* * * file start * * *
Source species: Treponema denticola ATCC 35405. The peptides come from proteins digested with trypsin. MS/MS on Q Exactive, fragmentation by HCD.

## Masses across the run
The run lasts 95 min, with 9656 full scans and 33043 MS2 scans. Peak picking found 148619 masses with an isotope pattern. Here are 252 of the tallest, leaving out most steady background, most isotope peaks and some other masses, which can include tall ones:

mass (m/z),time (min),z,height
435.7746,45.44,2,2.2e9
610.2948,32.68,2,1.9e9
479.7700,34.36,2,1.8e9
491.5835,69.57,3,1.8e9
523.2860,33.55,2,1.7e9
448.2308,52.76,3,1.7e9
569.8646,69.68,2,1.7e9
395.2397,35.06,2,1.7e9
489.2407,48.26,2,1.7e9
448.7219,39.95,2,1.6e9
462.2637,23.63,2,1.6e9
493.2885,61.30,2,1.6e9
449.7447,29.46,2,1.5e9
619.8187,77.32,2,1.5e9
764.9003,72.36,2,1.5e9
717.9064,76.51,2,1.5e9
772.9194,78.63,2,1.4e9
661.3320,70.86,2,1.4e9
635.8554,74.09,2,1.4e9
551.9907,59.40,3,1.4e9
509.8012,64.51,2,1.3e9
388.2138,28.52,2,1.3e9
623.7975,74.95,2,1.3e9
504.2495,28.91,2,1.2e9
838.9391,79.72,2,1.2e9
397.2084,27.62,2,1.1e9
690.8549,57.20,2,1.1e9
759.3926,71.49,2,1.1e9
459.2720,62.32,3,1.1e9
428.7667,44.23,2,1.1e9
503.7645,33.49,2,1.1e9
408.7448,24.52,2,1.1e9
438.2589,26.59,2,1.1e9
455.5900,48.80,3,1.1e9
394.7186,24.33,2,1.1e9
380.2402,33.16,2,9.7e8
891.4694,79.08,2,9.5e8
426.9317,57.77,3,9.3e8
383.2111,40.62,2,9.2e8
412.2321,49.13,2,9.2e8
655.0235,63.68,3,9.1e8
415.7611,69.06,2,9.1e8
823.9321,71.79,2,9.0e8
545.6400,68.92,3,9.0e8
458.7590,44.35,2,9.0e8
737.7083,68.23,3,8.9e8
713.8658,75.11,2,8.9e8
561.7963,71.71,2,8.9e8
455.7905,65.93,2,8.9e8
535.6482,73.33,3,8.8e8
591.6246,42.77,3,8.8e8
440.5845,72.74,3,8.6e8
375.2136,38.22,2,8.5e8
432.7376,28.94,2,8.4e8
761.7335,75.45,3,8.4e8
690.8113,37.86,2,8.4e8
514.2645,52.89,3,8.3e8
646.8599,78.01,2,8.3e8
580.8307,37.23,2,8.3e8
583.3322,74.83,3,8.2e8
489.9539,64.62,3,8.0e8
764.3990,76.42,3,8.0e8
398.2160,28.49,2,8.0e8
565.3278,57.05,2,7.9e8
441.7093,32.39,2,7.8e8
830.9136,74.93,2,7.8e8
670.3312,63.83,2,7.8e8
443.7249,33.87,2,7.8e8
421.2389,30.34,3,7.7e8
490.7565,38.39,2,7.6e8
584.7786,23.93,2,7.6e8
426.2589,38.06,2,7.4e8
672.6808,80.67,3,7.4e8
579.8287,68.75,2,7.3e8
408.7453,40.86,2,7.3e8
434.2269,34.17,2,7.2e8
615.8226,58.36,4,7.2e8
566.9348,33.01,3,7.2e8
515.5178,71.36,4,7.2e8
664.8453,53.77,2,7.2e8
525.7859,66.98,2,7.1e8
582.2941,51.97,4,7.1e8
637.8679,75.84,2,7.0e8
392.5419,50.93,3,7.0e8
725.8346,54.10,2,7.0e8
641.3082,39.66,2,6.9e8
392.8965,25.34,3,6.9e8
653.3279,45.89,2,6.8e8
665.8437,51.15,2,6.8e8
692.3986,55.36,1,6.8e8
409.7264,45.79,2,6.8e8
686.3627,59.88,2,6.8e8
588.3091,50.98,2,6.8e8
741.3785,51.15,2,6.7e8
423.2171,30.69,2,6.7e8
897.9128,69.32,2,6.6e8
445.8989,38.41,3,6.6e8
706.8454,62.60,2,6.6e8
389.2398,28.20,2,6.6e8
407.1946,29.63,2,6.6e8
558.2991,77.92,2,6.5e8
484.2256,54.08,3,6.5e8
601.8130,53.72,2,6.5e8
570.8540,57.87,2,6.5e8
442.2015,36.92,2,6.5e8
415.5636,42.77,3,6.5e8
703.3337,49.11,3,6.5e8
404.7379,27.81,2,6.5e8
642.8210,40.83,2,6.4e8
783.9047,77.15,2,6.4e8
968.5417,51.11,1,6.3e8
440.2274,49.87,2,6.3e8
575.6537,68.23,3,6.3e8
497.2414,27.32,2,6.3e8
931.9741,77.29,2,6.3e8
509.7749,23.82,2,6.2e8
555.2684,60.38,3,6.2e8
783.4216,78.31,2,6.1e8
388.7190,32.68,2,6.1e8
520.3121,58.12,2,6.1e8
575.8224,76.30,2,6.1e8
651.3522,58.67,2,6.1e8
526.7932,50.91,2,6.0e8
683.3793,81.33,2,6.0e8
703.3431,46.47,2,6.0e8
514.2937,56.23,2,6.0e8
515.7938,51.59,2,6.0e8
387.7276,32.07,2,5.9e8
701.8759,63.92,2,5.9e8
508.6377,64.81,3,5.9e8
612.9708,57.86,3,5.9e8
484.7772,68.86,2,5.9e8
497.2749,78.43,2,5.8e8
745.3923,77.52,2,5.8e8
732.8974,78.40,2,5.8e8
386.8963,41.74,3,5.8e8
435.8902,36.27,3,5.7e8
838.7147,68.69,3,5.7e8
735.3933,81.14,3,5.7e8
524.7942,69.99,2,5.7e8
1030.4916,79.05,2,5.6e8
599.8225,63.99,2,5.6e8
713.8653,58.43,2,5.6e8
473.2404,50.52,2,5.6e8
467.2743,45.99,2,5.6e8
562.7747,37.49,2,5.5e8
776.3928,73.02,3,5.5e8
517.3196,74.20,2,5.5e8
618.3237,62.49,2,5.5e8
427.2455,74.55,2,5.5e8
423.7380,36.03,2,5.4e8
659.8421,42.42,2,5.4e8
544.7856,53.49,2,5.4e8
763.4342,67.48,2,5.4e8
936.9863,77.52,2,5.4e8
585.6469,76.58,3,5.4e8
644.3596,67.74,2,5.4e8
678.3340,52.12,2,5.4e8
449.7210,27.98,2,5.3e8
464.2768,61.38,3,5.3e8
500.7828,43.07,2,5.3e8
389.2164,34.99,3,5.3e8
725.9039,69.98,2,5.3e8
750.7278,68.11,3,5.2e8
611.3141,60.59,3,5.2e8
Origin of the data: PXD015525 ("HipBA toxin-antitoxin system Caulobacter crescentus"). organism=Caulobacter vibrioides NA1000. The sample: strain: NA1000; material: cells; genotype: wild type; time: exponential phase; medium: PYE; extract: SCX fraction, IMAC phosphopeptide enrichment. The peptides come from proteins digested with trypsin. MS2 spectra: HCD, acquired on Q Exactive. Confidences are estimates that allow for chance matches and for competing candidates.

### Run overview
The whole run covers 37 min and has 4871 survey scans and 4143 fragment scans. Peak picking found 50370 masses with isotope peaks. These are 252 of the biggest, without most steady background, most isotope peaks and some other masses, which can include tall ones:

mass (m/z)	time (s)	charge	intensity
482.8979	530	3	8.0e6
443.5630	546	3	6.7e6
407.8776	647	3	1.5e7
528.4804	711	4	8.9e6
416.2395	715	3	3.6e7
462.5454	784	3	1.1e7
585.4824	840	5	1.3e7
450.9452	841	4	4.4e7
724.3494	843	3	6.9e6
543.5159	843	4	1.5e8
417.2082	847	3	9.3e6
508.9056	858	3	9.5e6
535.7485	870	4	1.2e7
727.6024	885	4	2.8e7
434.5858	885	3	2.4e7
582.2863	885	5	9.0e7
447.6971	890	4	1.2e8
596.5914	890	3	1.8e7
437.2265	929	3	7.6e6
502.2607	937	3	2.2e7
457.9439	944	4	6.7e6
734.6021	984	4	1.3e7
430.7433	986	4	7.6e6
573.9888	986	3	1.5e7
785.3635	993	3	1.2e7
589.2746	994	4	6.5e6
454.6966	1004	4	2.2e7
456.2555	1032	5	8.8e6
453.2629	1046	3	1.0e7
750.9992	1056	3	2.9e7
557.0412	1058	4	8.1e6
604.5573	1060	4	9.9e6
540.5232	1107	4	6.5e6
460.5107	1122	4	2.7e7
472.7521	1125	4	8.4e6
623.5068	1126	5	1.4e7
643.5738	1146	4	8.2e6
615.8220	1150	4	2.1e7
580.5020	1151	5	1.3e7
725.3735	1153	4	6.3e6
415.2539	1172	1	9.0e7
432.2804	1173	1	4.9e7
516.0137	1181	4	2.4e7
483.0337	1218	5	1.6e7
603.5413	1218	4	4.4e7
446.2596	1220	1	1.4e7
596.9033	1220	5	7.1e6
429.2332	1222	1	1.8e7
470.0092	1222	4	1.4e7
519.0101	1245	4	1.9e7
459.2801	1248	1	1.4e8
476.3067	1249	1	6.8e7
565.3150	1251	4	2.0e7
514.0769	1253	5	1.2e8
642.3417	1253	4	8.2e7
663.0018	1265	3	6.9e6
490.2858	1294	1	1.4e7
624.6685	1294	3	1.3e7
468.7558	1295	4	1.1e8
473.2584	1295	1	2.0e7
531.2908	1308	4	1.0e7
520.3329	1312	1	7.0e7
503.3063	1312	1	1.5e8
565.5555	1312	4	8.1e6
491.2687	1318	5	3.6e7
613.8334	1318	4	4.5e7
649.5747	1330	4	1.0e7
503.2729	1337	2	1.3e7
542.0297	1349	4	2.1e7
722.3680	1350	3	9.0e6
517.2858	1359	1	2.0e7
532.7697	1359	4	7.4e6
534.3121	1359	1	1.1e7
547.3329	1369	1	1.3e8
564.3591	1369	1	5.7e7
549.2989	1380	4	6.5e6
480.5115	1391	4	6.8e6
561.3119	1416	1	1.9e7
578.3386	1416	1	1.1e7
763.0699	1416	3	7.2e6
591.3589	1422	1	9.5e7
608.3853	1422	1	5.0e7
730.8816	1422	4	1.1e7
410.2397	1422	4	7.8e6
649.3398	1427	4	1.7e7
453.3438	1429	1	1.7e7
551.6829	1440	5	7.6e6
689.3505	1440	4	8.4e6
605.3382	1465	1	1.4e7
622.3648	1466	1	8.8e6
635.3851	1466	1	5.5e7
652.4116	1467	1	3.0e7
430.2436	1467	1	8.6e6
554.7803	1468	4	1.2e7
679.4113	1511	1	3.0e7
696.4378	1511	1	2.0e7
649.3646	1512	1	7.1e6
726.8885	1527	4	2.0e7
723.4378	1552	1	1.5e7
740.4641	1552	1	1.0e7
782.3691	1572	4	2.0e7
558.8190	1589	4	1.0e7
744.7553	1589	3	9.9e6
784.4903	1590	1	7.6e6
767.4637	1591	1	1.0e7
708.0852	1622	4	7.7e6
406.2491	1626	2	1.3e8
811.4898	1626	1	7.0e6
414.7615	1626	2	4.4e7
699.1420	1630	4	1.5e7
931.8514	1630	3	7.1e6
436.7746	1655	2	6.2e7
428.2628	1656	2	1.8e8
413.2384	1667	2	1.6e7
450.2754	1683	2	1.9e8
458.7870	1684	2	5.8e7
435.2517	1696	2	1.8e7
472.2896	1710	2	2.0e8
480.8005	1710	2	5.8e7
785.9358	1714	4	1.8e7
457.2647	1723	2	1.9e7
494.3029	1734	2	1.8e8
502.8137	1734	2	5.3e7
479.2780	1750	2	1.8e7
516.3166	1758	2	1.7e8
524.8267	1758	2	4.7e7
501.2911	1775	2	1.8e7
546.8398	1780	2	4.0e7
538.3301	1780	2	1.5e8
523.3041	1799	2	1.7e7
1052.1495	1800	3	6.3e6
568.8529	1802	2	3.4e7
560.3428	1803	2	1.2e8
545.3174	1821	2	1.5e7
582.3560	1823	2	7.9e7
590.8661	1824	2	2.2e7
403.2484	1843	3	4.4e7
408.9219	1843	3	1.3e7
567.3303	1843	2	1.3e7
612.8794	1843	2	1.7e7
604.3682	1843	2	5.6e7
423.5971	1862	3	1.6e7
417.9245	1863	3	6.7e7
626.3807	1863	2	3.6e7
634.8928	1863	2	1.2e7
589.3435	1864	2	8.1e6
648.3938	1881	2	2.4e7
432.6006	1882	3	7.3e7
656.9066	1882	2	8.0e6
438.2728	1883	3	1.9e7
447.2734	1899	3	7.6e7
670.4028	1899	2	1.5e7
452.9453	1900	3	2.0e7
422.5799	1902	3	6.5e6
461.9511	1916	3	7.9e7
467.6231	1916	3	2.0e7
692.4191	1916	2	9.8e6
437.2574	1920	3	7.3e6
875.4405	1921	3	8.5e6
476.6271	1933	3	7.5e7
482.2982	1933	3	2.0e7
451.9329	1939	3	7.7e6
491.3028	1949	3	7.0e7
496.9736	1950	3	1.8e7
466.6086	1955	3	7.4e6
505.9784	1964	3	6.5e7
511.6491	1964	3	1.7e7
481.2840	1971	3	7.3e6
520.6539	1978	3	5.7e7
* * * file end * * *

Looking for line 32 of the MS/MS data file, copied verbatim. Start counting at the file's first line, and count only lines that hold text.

759.3926,71.49,2,1.1e9